Several months ago David and I realized that Juliana's hearing was muffled. She didn't look when we called her name and she wasn't crying when the dog barked loudly. Shortly after this realization we learned that she had Kabuki syndrome and that hearing loss could happen in kids with Kabuki. We added an ENT doctor and audiologist to our long list of specialists.
Today was our third visit with the ENT. He's been keeping an eye on Juliana's ears and they have shown some improvement overall (thanks to GAPS, of course). These days we know that Juliana is hearing - she looks when we call her and she's also shown us that her speech is beginning to develop. Today we discovered that her right ear is looking much better but her left ear is looking worse. At this point it seems like we have given things enough time to improve and that intervention is appropriate. She will be getting tubes sometime in the next month.
I also asked the ENT to look at Juliana's mouth; specifically I wanted him to check out where her upper lip meets her gums. Nichole recently discovered her daughter's lip tie and it seems to be common among several GAPS kids. Of course I immediately checked Juliana's mouth and it seemed like she had one, too. Today's visit gave confirmation that Juliana does indeed have a lip tie. It will also be fixed at the same time she gets the tubes.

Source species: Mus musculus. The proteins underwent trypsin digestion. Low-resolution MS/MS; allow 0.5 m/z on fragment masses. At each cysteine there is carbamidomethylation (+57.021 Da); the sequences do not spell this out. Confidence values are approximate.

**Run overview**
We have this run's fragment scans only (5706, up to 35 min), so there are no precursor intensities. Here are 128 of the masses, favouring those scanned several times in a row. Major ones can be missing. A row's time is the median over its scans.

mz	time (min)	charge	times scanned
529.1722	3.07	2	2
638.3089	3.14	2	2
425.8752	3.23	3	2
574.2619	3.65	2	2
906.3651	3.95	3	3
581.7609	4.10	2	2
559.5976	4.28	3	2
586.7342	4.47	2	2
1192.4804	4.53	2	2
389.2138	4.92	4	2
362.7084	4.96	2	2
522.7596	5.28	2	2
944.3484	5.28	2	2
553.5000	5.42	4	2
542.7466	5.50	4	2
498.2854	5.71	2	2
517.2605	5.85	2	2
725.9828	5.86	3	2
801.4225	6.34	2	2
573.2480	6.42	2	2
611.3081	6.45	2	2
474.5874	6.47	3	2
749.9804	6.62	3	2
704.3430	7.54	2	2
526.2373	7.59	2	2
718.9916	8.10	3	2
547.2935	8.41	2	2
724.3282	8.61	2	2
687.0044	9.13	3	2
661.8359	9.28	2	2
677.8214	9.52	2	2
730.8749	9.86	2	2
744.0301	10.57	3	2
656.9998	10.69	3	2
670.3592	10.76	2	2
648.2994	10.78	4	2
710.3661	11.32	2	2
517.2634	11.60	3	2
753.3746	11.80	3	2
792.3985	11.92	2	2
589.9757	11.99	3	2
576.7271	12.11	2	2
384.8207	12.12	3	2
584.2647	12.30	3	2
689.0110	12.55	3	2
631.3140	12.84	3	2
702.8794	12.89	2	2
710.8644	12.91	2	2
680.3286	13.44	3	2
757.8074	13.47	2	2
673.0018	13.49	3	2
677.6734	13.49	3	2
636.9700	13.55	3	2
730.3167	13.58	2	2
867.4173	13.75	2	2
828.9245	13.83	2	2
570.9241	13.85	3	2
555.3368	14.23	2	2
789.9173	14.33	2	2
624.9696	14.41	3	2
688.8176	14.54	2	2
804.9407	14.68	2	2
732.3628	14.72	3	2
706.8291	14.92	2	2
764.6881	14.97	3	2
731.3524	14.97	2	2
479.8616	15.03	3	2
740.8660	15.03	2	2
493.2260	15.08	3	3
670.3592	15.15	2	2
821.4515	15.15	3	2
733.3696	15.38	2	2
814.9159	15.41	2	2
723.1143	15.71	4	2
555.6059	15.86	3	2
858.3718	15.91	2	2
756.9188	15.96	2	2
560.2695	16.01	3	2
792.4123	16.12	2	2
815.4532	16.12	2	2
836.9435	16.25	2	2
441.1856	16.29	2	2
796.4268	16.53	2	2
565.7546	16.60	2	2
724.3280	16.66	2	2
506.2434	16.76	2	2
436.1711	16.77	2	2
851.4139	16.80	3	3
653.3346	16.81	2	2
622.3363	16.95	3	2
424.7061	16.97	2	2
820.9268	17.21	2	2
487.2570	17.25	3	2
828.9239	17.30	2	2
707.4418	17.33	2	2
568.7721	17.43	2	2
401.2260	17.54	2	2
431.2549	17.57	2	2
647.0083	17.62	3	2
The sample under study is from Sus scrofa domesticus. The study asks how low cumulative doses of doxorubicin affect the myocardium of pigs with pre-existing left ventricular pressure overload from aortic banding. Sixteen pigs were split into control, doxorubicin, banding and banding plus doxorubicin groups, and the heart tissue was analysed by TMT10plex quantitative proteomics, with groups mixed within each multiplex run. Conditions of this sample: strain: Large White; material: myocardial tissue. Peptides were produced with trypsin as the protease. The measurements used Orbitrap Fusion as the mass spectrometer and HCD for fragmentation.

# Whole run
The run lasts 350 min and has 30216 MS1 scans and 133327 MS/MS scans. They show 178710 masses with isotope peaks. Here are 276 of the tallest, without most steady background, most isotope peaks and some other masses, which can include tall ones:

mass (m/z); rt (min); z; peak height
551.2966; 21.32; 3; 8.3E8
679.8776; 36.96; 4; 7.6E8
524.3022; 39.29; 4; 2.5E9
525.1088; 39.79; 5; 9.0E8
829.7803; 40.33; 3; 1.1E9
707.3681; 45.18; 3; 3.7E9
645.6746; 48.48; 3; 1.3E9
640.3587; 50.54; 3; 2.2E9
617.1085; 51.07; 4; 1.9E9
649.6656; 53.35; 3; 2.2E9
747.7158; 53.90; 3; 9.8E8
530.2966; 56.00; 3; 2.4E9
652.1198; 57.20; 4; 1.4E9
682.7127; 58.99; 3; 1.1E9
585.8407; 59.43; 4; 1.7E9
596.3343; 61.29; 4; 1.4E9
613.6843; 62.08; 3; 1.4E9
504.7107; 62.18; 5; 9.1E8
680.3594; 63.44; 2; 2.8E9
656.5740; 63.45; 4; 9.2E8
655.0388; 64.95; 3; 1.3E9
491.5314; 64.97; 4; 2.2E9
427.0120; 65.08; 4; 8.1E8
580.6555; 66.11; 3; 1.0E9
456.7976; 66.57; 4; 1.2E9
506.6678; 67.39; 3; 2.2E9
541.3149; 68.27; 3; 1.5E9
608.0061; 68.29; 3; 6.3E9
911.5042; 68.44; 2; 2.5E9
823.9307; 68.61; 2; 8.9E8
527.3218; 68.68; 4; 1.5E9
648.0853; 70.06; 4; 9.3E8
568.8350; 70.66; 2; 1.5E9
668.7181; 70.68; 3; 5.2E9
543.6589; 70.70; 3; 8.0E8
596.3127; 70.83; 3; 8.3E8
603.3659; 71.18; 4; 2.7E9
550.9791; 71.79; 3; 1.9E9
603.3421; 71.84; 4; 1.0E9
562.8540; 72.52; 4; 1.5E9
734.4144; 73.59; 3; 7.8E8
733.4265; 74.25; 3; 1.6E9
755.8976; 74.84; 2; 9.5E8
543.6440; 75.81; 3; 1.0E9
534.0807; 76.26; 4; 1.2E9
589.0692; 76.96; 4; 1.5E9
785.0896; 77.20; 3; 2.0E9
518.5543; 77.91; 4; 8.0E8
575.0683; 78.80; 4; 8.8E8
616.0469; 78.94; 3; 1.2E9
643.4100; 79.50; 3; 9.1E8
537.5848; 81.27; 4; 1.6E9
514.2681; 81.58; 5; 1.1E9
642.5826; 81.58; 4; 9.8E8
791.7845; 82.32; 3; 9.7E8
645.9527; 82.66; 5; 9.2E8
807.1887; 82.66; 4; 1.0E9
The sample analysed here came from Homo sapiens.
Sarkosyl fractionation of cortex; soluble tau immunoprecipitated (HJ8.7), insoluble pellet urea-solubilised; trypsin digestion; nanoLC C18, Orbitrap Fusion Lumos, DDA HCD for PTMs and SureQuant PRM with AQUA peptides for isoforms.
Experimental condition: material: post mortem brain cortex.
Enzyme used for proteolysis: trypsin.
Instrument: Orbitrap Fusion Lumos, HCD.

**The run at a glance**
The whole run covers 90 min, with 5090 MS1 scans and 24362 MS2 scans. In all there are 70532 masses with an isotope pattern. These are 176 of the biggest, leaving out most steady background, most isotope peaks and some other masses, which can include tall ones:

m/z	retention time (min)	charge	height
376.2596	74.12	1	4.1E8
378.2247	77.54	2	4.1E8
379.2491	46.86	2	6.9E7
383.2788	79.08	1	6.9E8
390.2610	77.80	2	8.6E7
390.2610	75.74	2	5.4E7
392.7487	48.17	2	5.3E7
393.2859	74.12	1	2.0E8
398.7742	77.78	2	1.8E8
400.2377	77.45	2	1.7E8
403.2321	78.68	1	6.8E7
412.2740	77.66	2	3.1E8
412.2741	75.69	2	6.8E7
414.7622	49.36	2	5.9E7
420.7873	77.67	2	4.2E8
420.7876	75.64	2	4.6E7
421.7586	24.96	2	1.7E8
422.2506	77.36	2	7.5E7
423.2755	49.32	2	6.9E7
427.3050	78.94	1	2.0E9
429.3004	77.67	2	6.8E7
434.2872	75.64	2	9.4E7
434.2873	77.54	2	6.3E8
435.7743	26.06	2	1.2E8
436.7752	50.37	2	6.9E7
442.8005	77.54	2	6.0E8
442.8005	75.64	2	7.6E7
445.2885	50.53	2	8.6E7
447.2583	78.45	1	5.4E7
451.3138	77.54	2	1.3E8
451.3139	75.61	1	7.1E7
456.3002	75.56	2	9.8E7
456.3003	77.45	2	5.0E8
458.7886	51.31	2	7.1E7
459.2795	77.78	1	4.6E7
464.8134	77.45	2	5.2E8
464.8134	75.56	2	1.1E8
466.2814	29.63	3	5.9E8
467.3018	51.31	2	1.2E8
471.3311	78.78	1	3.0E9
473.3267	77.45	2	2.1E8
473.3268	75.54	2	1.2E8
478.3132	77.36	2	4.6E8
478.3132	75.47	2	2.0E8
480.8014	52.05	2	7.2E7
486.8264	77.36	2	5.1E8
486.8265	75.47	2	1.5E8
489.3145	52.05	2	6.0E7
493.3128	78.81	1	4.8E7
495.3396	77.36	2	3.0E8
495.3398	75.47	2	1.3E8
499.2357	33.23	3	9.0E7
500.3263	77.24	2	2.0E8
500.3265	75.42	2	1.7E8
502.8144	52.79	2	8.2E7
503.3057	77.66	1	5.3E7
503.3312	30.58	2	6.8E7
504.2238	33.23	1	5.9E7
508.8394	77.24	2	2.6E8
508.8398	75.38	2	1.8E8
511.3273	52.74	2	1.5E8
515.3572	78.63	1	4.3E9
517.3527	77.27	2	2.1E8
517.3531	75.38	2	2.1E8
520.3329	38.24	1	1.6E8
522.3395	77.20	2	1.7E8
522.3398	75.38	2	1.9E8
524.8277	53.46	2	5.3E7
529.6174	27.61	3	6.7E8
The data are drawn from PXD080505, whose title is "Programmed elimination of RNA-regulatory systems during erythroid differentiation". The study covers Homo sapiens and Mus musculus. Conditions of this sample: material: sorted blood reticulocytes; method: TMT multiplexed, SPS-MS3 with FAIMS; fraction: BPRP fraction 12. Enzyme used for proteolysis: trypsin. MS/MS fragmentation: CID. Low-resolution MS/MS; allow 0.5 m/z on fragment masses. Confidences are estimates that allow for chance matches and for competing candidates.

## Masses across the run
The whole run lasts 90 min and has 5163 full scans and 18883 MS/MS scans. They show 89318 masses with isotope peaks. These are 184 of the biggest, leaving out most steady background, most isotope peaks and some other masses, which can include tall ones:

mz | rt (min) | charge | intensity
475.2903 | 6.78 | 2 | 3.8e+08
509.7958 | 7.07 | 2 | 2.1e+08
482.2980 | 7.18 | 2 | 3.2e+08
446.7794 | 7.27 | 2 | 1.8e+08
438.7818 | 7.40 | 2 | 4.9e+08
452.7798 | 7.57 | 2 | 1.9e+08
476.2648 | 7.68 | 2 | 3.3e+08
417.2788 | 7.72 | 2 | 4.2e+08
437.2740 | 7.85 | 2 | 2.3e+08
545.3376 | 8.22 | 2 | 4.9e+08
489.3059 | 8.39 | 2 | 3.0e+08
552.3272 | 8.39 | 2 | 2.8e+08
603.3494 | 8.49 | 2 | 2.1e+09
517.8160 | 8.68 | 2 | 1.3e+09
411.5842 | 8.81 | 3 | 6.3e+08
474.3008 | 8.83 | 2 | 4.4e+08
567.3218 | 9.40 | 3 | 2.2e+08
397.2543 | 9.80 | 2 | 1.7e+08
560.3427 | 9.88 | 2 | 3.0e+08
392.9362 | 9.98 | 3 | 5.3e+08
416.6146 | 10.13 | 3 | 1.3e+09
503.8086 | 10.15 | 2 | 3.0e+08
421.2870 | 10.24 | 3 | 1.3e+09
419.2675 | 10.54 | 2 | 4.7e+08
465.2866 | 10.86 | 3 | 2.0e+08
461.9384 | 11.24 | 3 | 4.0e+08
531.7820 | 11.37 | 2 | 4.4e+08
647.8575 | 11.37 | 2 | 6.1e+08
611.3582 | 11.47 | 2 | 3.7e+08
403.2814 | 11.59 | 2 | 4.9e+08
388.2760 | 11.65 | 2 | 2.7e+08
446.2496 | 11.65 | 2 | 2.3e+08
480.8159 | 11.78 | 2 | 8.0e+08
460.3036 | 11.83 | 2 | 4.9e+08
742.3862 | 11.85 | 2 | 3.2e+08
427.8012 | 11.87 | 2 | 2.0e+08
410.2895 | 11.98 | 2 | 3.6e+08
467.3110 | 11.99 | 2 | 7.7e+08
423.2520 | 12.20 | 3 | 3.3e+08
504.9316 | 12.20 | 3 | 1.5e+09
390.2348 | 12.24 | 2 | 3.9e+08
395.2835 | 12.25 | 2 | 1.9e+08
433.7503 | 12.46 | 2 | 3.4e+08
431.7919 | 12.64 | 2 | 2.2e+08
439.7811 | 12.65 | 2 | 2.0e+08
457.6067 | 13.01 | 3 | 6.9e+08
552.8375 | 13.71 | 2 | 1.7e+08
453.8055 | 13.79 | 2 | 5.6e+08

Here's the part that hurts: I've seen over a dozen people for Juliana's feeding issues. I've seen multiple doctors, I've seen lactation consultants, I've talked to LLL leaders. I've seen alternative practitioners that seem to be one step away from being voodoo doctors. I've seen three therapists that specialize in oral motor therapy. I knew to bring up tongue tie with several of these people but I've pretty much been blown off because Juliana doesn't have an obvious tongue tie. But not a single one of them has ever mentioned lip tie. It didn't cause her GI problems although it can do just that in some babies. But I will always wonder how it impacted her inability to nurse. She tried so hard but she just couldn't. It was hard to know at the time if the inability was due to tachypnea (maybe initially) or to low tone (her hypotonia is mild) or to GI pain (maybe).
I would like to end this post on a happy note, but there is none when it comes to this walk down memory lane. I am astounded that we could see so many 'experts' and yet never once have we had this very simple problem identified. It adds to the feeling that I am playing a mad game of catch-up; learning all the things that I need to know to help Juliana but sometimes not learning them until it's too late.